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Do you teach R or Python?

We will teach this course in R, but we have Python equivalent scripts for all our main in-class exercises, and we’ve had a few students follow along in Python, who were more familiar with Python. If you don’t have much programming experience in any language, then it’s best to follow along in R with the rest of the class to make it easier and apply the equivalent Python commands later. Once you learn the logic behind one language, it’s can be easily translated to another other scripting language like Python.

While we do work in R and Python during the bootcamps, knowledge of any programming language will work- as we teach the principles from a “software agnostic” point of view, the principles transfer across programming languages. To get value out of the course, it should be used to learn how to think critically like a data scientist, the process and common issues with datasets you will encounter, how to setup the infrastructure to support for modeling on large amounts of data, and obviously an understanding of the core machine learning algorithms and how to tackle many different business problems using machine learning.

Our main support is in R. Packages in Python can often be updated, so commands would need to be updated, and then there is the issue of syntax changes between Python 2 and Python 3. We ensure all our R scripts are updated, and only offer the Python equivalents, but have not updated them or supported them as much as R. We give students access to the full Python and R scripts for our main in-class exercises, so that they can go through the implementations again any time. But we teach in one language R so that we are not constantly switching between languages, making it a frustrating experience for students.

Do you teach Azure ML or AWS?

For building models in a cloud-based GUI interface, we use Azure Machine Learning. In Azure ML, you simply drag and drop modules onto a panel and connect them to build your model, end-to-end. You would select your data module to read in your data, a module to apply your learning algorithm, etc. We demonstrate how to use API key string to connect your front end website, for example, to Azure ML machine learning model.

Will I need to know specific tools or languages?

Tools are tools, and there’s lots of documentation to teach you how to use any tool you want to use. But what you can’t just simply look up in the documentation is the critical thinking and problem-solving process you will need to know to solve many data science tasks and working with data. To get value out of the course, it should be used to learn how to think critically like a data scientist, the process and common issues with datasets you will encounter, how to setup the infrastructure to support for modeling on large amounts of data, and obviously an understanding of the core machine learning algorithms and how to tackle many different business problems using machine learning.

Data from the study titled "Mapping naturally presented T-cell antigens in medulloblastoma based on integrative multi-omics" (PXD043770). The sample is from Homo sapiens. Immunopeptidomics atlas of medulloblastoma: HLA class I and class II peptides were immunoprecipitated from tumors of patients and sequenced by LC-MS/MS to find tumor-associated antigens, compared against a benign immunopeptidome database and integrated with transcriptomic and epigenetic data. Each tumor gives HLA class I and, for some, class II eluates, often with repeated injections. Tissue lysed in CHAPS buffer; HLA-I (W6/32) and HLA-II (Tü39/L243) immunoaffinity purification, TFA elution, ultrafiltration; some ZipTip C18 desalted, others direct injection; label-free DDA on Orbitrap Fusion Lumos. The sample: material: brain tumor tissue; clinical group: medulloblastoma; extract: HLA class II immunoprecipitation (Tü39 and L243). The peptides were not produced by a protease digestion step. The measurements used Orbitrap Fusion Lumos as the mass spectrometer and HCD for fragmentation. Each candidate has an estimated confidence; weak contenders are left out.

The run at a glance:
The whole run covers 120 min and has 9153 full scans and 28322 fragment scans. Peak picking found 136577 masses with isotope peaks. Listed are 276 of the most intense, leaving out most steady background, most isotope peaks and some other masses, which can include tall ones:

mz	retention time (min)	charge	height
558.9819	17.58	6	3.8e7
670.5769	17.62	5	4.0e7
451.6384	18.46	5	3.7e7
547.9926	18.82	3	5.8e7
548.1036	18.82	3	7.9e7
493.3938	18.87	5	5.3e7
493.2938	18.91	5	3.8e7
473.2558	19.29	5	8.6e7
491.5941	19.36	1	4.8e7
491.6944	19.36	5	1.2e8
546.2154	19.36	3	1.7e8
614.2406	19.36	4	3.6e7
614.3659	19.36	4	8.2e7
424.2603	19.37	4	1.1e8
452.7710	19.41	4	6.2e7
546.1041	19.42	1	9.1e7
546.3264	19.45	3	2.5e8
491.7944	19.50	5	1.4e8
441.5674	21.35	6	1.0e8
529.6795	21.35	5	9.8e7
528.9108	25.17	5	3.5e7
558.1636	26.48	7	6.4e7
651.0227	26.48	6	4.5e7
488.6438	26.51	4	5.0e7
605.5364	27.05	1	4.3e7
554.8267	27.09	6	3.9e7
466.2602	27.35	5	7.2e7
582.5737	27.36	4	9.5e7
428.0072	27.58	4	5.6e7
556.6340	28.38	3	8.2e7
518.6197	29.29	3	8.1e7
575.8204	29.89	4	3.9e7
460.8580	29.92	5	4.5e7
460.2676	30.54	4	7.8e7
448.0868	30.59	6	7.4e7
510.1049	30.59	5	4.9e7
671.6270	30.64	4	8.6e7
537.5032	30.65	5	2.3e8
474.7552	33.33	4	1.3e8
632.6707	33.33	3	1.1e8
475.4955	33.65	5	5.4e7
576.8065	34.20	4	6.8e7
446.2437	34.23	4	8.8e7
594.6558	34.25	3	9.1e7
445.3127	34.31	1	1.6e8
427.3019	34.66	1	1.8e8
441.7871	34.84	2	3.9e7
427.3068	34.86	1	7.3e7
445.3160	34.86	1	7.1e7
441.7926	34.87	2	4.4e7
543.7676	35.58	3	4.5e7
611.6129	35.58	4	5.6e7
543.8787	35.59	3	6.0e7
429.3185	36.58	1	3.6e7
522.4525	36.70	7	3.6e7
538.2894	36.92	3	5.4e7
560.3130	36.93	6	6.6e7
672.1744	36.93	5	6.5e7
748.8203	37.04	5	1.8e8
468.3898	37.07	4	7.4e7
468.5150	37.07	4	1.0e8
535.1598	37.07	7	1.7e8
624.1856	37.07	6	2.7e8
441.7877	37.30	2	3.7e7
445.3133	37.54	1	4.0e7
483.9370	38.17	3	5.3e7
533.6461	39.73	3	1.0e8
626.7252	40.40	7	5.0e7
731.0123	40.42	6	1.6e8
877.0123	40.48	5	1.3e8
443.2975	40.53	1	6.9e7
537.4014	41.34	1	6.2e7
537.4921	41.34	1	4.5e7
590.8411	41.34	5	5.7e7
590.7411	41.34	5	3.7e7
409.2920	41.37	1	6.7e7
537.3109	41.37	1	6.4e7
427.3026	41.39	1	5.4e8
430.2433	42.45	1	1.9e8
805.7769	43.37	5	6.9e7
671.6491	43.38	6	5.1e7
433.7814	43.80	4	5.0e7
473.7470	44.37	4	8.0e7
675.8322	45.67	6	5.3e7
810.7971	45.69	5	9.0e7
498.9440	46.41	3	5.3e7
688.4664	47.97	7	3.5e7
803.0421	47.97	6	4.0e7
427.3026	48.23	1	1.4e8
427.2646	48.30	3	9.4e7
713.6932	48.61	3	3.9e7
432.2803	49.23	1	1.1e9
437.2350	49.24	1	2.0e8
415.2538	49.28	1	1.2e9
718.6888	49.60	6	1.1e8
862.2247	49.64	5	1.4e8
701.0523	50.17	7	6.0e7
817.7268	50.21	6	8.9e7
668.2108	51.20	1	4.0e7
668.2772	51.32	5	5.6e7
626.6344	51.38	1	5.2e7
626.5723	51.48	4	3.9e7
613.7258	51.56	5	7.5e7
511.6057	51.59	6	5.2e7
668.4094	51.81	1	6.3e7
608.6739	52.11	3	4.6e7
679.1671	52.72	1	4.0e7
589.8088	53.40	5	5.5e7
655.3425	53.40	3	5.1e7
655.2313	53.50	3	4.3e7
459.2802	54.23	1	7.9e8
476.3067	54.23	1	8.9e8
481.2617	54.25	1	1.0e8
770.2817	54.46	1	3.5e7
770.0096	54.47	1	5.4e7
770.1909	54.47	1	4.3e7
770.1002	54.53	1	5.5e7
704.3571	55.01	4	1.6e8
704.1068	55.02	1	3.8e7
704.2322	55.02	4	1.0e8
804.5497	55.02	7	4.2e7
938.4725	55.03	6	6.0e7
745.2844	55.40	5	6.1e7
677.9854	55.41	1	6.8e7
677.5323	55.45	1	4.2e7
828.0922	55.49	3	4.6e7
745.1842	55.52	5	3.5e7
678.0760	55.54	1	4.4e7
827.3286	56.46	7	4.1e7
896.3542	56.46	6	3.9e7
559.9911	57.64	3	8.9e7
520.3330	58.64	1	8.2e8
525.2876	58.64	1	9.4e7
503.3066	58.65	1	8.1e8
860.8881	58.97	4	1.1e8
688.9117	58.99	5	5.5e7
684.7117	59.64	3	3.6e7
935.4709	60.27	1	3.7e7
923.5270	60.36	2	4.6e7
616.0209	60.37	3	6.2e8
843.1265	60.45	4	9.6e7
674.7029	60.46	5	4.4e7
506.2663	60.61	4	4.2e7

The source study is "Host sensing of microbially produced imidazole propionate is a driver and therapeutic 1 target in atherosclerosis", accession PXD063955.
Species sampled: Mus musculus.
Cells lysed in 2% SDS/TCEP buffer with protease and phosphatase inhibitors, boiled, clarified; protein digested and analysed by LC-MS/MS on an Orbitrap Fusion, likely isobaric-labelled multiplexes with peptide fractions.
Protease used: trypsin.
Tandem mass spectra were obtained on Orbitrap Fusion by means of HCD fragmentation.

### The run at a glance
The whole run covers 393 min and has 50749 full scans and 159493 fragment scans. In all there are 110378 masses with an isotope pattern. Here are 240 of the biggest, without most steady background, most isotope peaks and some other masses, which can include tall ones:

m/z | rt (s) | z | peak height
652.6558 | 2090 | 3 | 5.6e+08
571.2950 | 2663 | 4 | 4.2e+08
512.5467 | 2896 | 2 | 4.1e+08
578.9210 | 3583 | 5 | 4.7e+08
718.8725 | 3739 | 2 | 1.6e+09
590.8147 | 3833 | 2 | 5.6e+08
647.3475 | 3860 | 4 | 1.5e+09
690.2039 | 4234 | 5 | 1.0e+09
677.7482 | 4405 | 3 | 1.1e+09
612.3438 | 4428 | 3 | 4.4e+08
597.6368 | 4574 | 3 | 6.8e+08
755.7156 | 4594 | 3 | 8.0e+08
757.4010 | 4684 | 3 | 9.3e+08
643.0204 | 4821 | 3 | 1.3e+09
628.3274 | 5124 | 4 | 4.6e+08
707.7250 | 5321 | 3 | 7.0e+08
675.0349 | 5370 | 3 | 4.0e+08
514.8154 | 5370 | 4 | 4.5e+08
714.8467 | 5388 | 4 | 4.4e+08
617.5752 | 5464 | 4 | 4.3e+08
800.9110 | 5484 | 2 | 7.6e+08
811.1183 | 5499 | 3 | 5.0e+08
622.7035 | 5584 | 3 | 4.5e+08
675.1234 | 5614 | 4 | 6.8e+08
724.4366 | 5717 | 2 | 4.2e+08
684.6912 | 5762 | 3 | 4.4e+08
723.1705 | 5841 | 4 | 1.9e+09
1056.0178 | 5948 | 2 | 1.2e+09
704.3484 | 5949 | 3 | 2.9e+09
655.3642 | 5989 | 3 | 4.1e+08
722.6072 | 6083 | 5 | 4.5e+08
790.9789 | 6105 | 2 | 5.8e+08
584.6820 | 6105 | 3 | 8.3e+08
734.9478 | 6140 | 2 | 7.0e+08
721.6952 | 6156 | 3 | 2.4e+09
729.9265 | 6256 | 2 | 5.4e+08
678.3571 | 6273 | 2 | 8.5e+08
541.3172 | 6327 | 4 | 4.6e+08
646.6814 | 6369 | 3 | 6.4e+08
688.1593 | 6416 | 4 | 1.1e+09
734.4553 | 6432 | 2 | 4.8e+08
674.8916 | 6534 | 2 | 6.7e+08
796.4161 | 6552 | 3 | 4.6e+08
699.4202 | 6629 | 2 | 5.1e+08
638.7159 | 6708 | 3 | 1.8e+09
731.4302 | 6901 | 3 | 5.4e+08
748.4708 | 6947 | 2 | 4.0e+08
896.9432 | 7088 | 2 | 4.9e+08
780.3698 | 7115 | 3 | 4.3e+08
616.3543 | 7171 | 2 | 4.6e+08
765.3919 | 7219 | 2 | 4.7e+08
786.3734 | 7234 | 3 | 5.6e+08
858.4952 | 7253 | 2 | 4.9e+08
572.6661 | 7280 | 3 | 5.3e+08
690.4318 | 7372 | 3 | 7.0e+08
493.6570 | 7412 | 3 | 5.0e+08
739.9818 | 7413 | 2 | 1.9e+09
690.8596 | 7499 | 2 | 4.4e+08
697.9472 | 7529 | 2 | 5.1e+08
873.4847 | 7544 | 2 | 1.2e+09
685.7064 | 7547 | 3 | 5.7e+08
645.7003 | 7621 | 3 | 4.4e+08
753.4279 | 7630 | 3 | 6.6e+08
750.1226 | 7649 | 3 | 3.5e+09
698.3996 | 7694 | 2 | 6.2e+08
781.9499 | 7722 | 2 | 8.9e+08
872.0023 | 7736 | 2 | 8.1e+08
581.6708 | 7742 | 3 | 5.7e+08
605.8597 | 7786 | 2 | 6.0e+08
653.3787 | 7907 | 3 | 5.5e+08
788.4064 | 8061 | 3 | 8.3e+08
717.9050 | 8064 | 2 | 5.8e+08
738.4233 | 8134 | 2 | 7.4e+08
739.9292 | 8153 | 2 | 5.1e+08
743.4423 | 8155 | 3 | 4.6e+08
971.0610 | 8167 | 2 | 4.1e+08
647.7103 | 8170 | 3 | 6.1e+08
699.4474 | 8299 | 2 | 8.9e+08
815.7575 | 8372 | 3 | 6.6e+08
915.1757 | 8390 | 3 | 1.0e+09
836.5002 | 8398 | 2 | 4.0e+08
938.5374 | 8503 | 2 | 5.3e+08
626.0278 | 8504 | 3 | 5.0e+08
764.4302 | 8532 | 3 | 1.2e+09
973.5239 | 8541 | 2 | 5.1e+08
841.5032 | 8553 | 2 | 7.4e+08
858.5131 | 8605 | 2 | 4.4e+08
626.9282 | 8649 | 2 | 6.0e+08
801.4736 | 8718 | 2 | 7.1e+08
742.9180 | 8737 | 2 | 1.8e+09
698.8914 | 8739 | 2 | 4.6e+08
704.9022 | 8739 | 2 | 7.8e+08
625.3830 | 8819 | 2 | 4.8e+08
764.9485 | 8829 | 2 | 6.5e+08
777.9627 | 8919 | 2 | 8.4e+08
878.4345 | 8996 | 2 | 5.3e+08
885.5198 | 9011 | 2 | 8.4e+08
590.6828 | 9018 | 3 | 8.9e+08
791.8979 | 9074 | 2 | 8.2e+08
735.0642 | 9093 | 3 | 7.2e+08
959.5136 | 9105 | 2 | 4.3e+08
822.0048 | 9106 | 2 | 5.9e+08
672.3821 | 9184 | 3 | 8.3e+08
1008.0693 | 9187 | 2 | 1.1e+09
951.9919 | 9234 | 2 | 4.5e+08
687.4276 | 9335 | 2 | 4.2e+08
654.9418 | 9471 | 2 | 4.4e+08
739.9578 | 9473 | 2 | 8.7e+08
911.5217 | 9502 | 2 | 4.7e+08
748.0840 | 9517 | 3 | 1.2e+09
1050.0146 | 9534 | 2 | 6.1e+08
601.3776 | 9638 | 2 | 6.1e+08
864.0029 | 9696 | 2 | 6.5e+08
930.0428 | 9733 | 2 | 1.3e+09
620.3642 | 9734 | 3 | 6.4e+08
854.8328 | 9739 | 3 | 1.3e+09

Pre-bootcamp coursework

Our pre-bootcamp coursework includes tutorials on Introduction to R Programming to get you ramped up for the bootcamp! Our lessons are all based in R.

For example, here’s one video on how to install Python (and R) and implement a basic linear regression model in Python using common packages. You’ll also see in the video how the process and commands are similar in R to implement the same linear regression model: Video

We teach how to interpret data, and then how to apply machine learning to take that to the next level. A good litmus test to see whether you will get the most out of the bootcamp is to watch this series of videos. If you can follow along and understand, then you will probably be successful going through the course. The videos are called Introduction to R programming and are located on our tutorials site (11 parts).

When going through the theory and coding exercises, it is following along with that critical thinking process, so you know how to properly identify different data problems, apply the right solution, etc. We have students who just simply run the full provided code, rather than type it out by hand, so that they can learn the real data science process behind the code first. Then they learn a programming language later using the full provided code to guide them, after they know how tackle different data problems. If you don’t know how to tackle different data problems, no programming language alone is going to help you implement a real solution.

Updated on December 5, 2019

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